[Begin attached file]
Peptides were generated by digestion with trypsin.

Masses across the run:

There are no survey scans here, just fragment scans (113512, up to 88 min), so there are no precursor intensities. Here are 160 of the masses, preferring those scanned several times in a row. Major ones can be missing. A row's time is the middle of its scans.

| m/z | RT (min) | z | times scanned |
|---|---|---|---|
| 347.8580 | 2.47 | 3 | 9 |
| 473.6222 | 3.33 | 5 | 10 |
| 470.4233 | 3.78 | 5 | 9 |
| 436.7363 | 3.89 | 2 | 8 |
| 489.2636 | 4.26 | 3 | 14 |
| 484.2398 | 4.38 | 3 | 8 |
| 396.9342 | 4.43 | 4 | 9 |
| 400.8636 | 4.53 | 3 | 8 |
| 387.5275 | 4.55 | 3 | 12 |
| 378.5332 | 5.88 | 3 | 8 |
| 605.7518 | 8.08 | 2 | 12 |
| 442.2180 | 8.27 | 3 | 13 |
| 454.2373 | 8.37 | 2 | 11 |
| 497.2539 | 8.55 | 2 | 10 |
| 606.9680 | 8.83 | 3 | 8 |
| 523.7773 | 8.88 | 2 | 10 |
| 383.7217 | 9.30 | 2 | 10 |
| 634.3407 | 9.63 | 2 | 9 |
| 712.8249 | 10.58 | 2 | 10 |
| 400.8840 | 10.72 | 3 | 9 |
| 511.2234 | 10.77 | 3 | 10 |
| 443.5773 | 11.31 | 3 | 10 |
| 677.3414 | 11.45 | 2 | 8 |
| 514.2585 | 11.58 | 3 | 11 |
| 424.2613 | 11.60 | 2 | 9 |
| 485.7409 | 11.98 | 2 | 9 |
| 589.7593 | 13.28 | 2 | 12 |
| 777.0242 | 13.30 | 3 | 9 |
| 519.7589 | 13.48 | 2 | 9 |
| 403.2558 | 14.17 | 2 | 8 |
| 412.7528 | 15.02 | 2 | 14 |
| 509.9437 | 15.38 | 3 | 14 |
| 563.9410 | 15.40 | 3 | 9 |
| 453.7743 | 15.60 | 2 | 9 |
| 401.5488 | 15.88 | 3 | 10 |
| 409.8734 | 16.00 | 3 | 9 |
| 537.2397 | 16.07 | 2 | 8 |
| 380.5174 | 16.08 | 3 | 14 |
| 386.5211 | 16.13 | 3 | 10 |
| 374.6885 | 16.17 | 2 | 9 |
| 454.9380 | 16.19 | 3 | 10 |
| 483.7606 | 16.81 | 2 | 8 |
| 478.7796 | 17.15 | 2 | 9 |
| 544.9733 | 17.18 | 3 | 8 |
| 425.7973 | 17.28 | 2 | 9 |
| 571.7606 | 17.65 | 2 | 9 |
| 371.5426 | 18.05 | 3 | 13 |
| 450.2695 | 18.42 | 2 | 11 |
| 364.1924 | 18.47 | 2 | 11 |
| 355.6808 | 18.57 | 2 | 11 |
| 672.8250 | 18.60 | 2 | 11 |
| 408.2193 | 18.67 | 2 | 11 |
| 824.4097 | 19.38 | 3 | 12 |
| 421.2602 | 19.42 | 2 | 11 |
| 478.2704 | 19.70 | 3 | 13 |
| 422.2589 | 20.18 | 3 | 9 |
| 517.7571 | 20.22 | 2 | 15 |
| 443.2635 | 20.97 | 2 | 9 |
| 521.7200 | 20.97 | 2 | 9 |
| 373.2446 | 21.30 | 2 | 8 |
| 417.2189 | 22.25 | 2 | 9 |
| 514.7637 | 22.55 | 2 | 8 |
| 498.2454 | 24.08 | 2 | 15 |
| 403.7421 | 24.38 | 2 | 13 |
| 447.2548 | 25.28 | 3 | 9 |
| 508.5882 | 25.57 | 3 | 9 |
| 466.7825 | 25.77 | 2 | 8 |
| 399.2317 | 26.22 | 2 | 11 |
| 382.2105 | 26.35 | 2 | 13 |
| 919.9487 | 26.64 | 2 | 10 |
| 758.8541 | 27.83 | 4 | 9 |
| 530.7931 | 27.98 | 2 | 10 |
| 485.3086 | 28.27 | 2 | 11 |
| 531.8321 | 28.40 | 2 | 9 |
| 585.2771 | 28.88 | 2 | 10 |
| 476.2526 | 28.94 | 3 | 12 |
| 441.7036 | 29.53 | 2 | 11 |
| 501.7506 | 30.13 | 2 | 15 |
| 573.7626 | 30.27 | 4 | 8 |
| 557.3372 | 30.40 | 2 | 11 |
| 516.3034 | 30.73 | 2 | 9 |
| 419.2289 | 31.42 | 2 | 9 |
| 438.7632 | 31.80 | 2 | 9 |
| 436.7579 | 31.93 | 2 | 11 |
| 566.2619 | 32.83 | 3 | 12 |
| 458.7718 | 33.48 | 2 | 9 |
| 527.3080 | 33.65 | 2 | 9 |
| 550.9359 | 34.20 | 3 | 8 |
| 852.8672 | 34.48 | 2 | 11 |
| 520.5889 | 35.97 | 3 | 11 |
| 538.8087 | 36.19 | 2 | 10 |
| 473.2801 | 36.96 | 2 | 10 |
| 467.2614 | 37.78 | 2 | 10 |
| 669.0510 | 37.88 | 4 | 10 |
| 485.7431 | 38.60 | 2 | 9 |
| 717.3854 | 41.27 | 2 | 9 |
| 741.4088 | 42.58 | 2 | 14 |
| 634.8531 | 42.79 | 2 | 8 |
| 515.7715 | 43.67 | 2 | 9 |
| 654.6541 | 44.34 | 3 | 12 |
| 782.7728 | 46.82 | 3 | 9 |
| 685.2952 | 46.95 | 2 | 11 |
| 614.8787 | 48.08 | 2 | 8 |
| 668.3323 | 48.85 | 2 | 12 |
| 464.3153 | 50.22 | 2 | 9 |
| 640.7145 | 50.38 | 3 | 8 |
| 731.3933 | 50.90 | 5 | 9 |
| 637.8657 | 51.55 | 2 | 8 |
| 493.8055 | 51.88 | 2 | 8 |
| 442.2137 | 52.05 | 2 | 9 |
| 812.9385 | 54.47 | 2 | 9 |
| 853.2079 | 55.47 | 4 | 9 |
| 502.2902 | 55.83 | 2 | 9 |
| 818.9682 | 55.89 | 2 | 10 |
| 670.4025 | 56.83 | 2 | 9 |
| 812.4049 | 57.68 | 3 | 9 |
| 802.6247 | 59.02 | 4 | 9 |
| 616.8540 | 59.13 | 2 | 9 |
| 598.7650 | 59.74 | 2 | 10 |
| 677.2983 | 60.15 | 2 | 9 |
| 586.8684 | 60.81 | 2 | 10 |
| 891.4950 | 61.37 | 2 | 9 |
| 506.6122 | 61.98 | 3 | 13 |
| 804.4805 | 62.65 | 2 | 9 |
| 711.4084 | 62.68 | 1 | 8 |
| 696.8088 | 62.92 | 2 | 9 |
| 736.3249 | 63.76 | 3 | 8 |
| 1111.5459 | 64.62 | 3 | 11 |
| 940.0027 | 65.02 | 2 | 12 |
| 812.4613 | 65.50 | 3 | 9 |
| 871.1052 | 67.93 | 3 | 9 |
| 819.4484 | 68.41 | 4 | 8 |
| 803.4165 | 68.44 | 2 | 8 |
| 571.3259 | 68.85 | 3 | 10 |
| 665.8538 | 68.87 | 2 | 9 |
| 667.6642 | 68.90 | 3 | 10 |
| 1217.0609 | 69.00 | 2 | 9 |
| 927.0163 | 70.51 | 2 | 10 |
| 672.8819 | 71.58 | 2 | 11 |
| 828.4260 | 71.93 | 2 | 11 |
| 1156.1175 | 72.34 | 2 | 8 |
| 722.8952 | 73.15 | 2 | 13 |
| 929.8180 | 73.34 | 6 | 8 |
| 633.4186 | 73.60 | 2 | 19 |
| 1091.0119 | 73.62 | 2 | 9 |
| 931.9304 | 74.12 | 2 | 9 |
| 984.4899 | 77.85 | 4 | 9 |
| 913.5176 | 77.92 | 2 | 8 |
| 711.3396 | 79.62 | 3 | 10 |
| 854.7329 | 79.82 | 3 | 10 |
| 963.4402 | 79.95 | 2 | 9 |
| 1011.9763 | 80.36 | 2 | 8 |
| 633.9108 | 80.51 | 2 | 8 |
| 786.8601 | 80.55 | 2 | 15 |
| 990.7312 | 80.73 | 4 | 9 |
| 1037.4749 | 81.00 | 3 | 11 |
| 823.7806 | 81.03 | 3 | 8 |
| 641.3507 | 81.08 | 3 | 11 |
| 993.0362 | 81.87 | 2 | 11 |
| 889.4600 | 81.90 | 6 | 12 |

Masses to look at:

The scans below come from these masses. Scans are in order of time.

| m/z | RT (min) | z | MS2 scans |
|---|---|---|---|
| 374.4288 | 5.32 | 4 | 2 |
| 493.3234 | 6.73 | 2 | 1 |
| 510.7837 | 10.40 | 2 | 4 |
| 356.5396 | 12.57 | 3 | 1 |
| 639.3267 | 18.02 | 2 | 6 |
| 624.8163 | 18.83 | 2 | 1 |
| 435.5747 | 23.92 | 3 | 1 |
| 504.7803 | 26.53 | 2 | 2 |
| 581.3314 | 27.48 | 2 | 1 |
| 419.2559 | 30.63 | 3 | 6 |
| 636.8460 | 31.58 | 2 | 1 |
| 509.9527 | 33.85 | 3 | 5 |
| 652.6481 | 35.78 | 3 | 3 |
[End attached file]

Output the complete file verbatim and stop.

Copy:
Peptides were generated by digestion with trypsin.

Masses across the run:

There are no survey scans here, just fragment scans (113512, up to 88 min), so there are no precursor intensities. Here are 160 of the masses, preferring those scanned several times in a row. Major ones can be missing. A row's time is the middle of its scans.

| m/z | RT (min) | z | times scanned |
|---|---|---|---|
| 347.8580 | 2.47 | 3 | 9 |
| 473.6222 | 3.33 | 5 | 10 |
| 470.4233 | 3.78 | 5 | 9 |
| 436.7363 | 3.89 | 2 | 8 |
| 489.2636 | 4.26 | 3 | 14 |
| 484.2398 | 4.38 | 3 | 8 |
| 396.9342 | 4.43 | 4 | 9 |
| 400.8636 | 4.53 | 3 | 8 |
| 387.5275 | 4.55 | 3 | 12 |
| 378.5332 | 5.88 | 3 | 8 |
| 605.7518 | 8.08 | 2 | 12 |
| 442.2180 | 8.27 | 3 | 13 |
| 454.2373 | 8.37 | 2 | 11 |
| 497.2539 | 8.55 | 2 | 10 |
| 606.9680 | 8.83 | 3 | 8 |
| 523.7773 | 8.88 | 2 | 10 |
| 383.7217 | 9.30 | 2 | 10 |
| 634.3407 | 9.63 | 2 | 9 |
| 712.8249 | 10.58 | 2 | 10 |
| 400.8840 | 10.72 | 3 | 9 |
| 511.2234 | 10.77 | 3 | 10 |
| 443.5773 | 11.31 | 3 | 10 |
| 677.3414 | 11.45 | 2 | 8 |
| 514.2585 | 11.58 | 3 | 11 |
| 424.2613 | 11.60 | 2 | 9 |
| 485.7409 | 11.98 | 2 | 9 |
| 589.7593 | 13.28 | 2 | 12 |
| 777.0242 | 13.30 | 3 | 9 |
| 519.7589 | 13.48 | 2 | 9 |
| 403.2558 | 14.17 | 2 | 8 |
| 412.7528 | 15.02 | 2 | 14 |
| 509.9437 | 15.38 | 3 | 14 |
| 563.9410 | 15.40 | 3 | 9 |
| 453.7743 | 15.60 | 2 | 9 |
| 401.5488 | 15.88 | 3 | 10 |
| 409.8734 | 16.00 | 3 | 9 |
| 537.2397 | 16.07 | 2 | 8 |
| 380.5174 | 16.08 | 3 | 14 |
| 386.5211 | 16.13 | 3 | 10 |
| 374.6885 | 16.17 | 2 | 9 |
| 454.9380 | 16.19 | 3 | 10 |
| 483.7606 | 16.81 | 2 | 8 |
| 478.7796 | 17.15 | 2 | 9 |
| 544.9733 | 17.18 | 3 | 8 |
| 425.7973 | 17.28 | 2 | 9 |
| 571.7606 | 17.65 | 2 | 9 |
| 371.5426 | 18.05 | 3 | 13 |
| 450.2695 | 18.42 | 2 | 11 |
| 364.1924 | 18.47 | 2 | 11 |
| 355.6808 | 18.57 | 2 | 11 |
| 672.8250 | 18.60 | 2 | 11 |
| 408.2193 | 18.67 | 2 | 11 |
| 824.4097 | 19.38 | 3 | 12 |
| 421.2602 | 19.42 | 2 | 11 |
| 478.2704 | 19.70 | 3 | 13 |
| 422.2589 | 20.18 | 3 | 9 |
| 517.7571 | 20.22 | 2 | 15 |
| 443.2635 | 20.97 | 2 | 9 |
| 521.7200 | 20.97 | 2 | 9 |
| 373.2446 | 21.30 | 2 | 8 |
| 417.2189 | 22.25 | 2 | 9 |
| 514.7637 | 22.55 | 2 | 8 |
| 498.2454 | 24.08 | 2 | 15 |
| 403.7421 | 24.38 | 2 | 13 |
| 447.2548 | 25.28 | 3 | 9 |
| 508.5882 | 25.57 | 3 | 9 |
| 466.7825 | 25.77 | 2 | 8 |
| 399.2317 | 26.22 | 2 | 11 |
| 382.2105 | 26.35 | 2 | 13 |
| 919.9487 | 26.64 | 2 | 10 |
| 758.8541 | 27.83 | 4 | 9 |
| 530.7931 | 27.98 | 2 | 10 |
| 485.3086 | 28.27 | 2 | 11 |
| 531.8321 | 28.40 | 2 | 9 |
| 585.2771 | 28.88 | 2 | 10 |
| 476.2526 | 28.94 | 3 | 12 |
| 441.7036 | 29.53 | 2 | 11 |
| 501.7506 | 30.13 | 2 | 15 |
| 573.7626 | 30.27 | 4 | 8 |
| 557.3372 | 30.40 | 2 | 11 |
| 516.3034 | 30.73 | 2 | 9 |
| 419.2289 | 31.42 | 2 | 9 |
| 438.7632 | 31.80 | 2 | 9 |
| 436.7579 | 31.93 | 2 | 11 |
| 566.2619 | 32.83 | 3 | 12 |
| 458.7718 | 33.48 | 2 | 9 |
| 527.3080 | 33.65 | 2 | 9 |
| 550.9359 | 34.20 | 3 | 8 |
| 852.8672 | 34.48 | 2 | 11 |
| 520.5889 | 35.97 | 3 | 11 |
| 538.8087 | 36.19 | 2 | 10 |
| 473.2801 | 36.96 | 2 | 10 |
| 467.2614 | 37.78 | 2 | 10 |
| 669.0510 | 37.88 | 4 | 10 |
| 485.7431 | 38.60 | 2 | 9 |
| 717.3854 | 41.27 | 2 | 9 |
| 741.4088 | 42.58 | 2 | 14 |
| 634.8531 | 42.79 | 2 | 8 |
| 515.7715 | 43.67 | 2 | 9 |
| 654.6541 | 44.34 | 3 | 12 |
| 782.7728 | 46.82 | 3 | 9 |
| 685.2952 | 46.95 | 2 | 11 |
| 614.8787 | 48.08 | 2 | 8 |
| 668.3323 | 48.85 | 2 | 12 |
| 464.3153 | 50.22 | 2 | 9 |
| 640.7145 | 50.38 | 3 | 8 |
| 731.3933 | 50.90 | 5 | 9 |
| 637.8657 | 51.55 | 2 | 8 |
| 493.8055 | 51.88 | 2 | 8 |
| 442.2137 | 52.05 | 2 | 9 |
| 812.9385 | 54.47 | 2 | 9 |
| 853.2079 | 55.47 | 4 | 9 |
| 502.2902 | 55.83 | 2 | 9 |
| 818.9682 | 55.89 | 2 | 10 |
| 670.4025 | 56.83 | 2 | 9 |
| 812.4049 | 57.68 | 3 | 9 |
| 802.6247 | 59.02 | 4 | 9 |
| 616.8540 | 59.13 | 2 | 9 |
| 598.7650 | 59.74 | 2 | 10 |
| 677.2983 | 60.15 | 2 | 9 |
| 586.8684 | 60.81 | 2 | 10 |
| 891.4950 | 61.37 | 2 | 9 |
| 506.6122 | 61.98 | 3 | 13 |
| 804.4805 | 62.65 | 2 | 9 |
| 711.4084 | 62.68 | 1 | 8 |
| 696.8088 | 62.92 | 2 | 9 |
| 736.3249 | 63.76 | 3 | 8 |
| 1111.5459 | 64.62 | 3 | 11 |
| 940.0027 | 65.02 | 2 | 12 |
| 812.4613 | 65.50 | 3 | 9 |
| 871.1052 | 67.93 | 3 | 9 |
| 819.4484 | 68.41 | 4 | 8 |
| 803.4165 | 68.44 | 2 | 8 |
| 571.3259 | 68.85 | 3 | 10 |
| 665.8538 | 68.87 | 2 | 9 |
| 667.6642 | 68.90 | 3 | 10 |
| 1217.0609 | 69.00 | 2 | 9 |
| 927.0163 | 70.51 | 2 | 10 |
| 672.8819 | 71.58 | 2 | 11 |
| 828.4260 | 71.93 | 2 | 11 |
| 1156.1175 | 72.34 | 2 | 8 |
| 722.8952 | 73.15 | 2 | 13 |
| 929.8180 | 73.34 | 6 | 8 |
| 633.4186 | 73.60 | 2 | 19 |
| 1091.0119 | 73.62 | 2 | 9 |
| 931.9304 | 74.12 | 2 | 9 |
| 984.4899 | 77.85 | 4 | 9 |
| 913.5176 | 77.92 | 2 | 8 |
| 711.3396 | 79.62 | 3 | 10 |
| 854.7329 | 79.82 | 3 | 10 |
| 963.4402 | 79.95 | 2 | 9 |
| 1011.9763 | 80.36 | 2 | 8 |
| 633.9108 | 80.51 | 2 | 8 |
| 786.8601 | 80.55 | 2 | 15 |
| 990.7312 | 80.73 | 4 | 9 |
| 1037.4749 | 81.00 | 3 | 11 |
| 823.7806 | 81.03 | 3 | 8 |
| 641.3507 | 81.08 | 3 | 11 |
| 993.0362 | 81.87 | 2 | 11 |
| 889.4600 | 81.90 | 6 | 12 |

Masses to look at:

The scans below come from these masses. Scans are in order of time.

| m/z | RT (min) | z | MS2 scans |
|---|---|---|---|
| 374.4288 | 5.32 | 4 | 2 |
| 493.3234 | 6.73 | 2 | 1 |
| 510.7837 | 10.40 | 2 | 4 |
| 356.5396 | 12.57 | 3 | 1 |
| 639.3267 | 18.02 | 2 | 6 |
| 624.8163 | 18.83 | 2 | 1 |
| 435.5747 | 23.92 | 3 | 1 |
| 504.7803 | 26.53 | 2 | 2 |
| 581.3314 | 27.48 | 2 | 1 |
| 419.2559 | 30.63 | 3 | 6 |
| 636.8460 | 31.58 | 2 | 1 |
| 509.9527 | 33.85 | 3 | 5 |
| 652.6481 | 35.78 | 3 | 3 |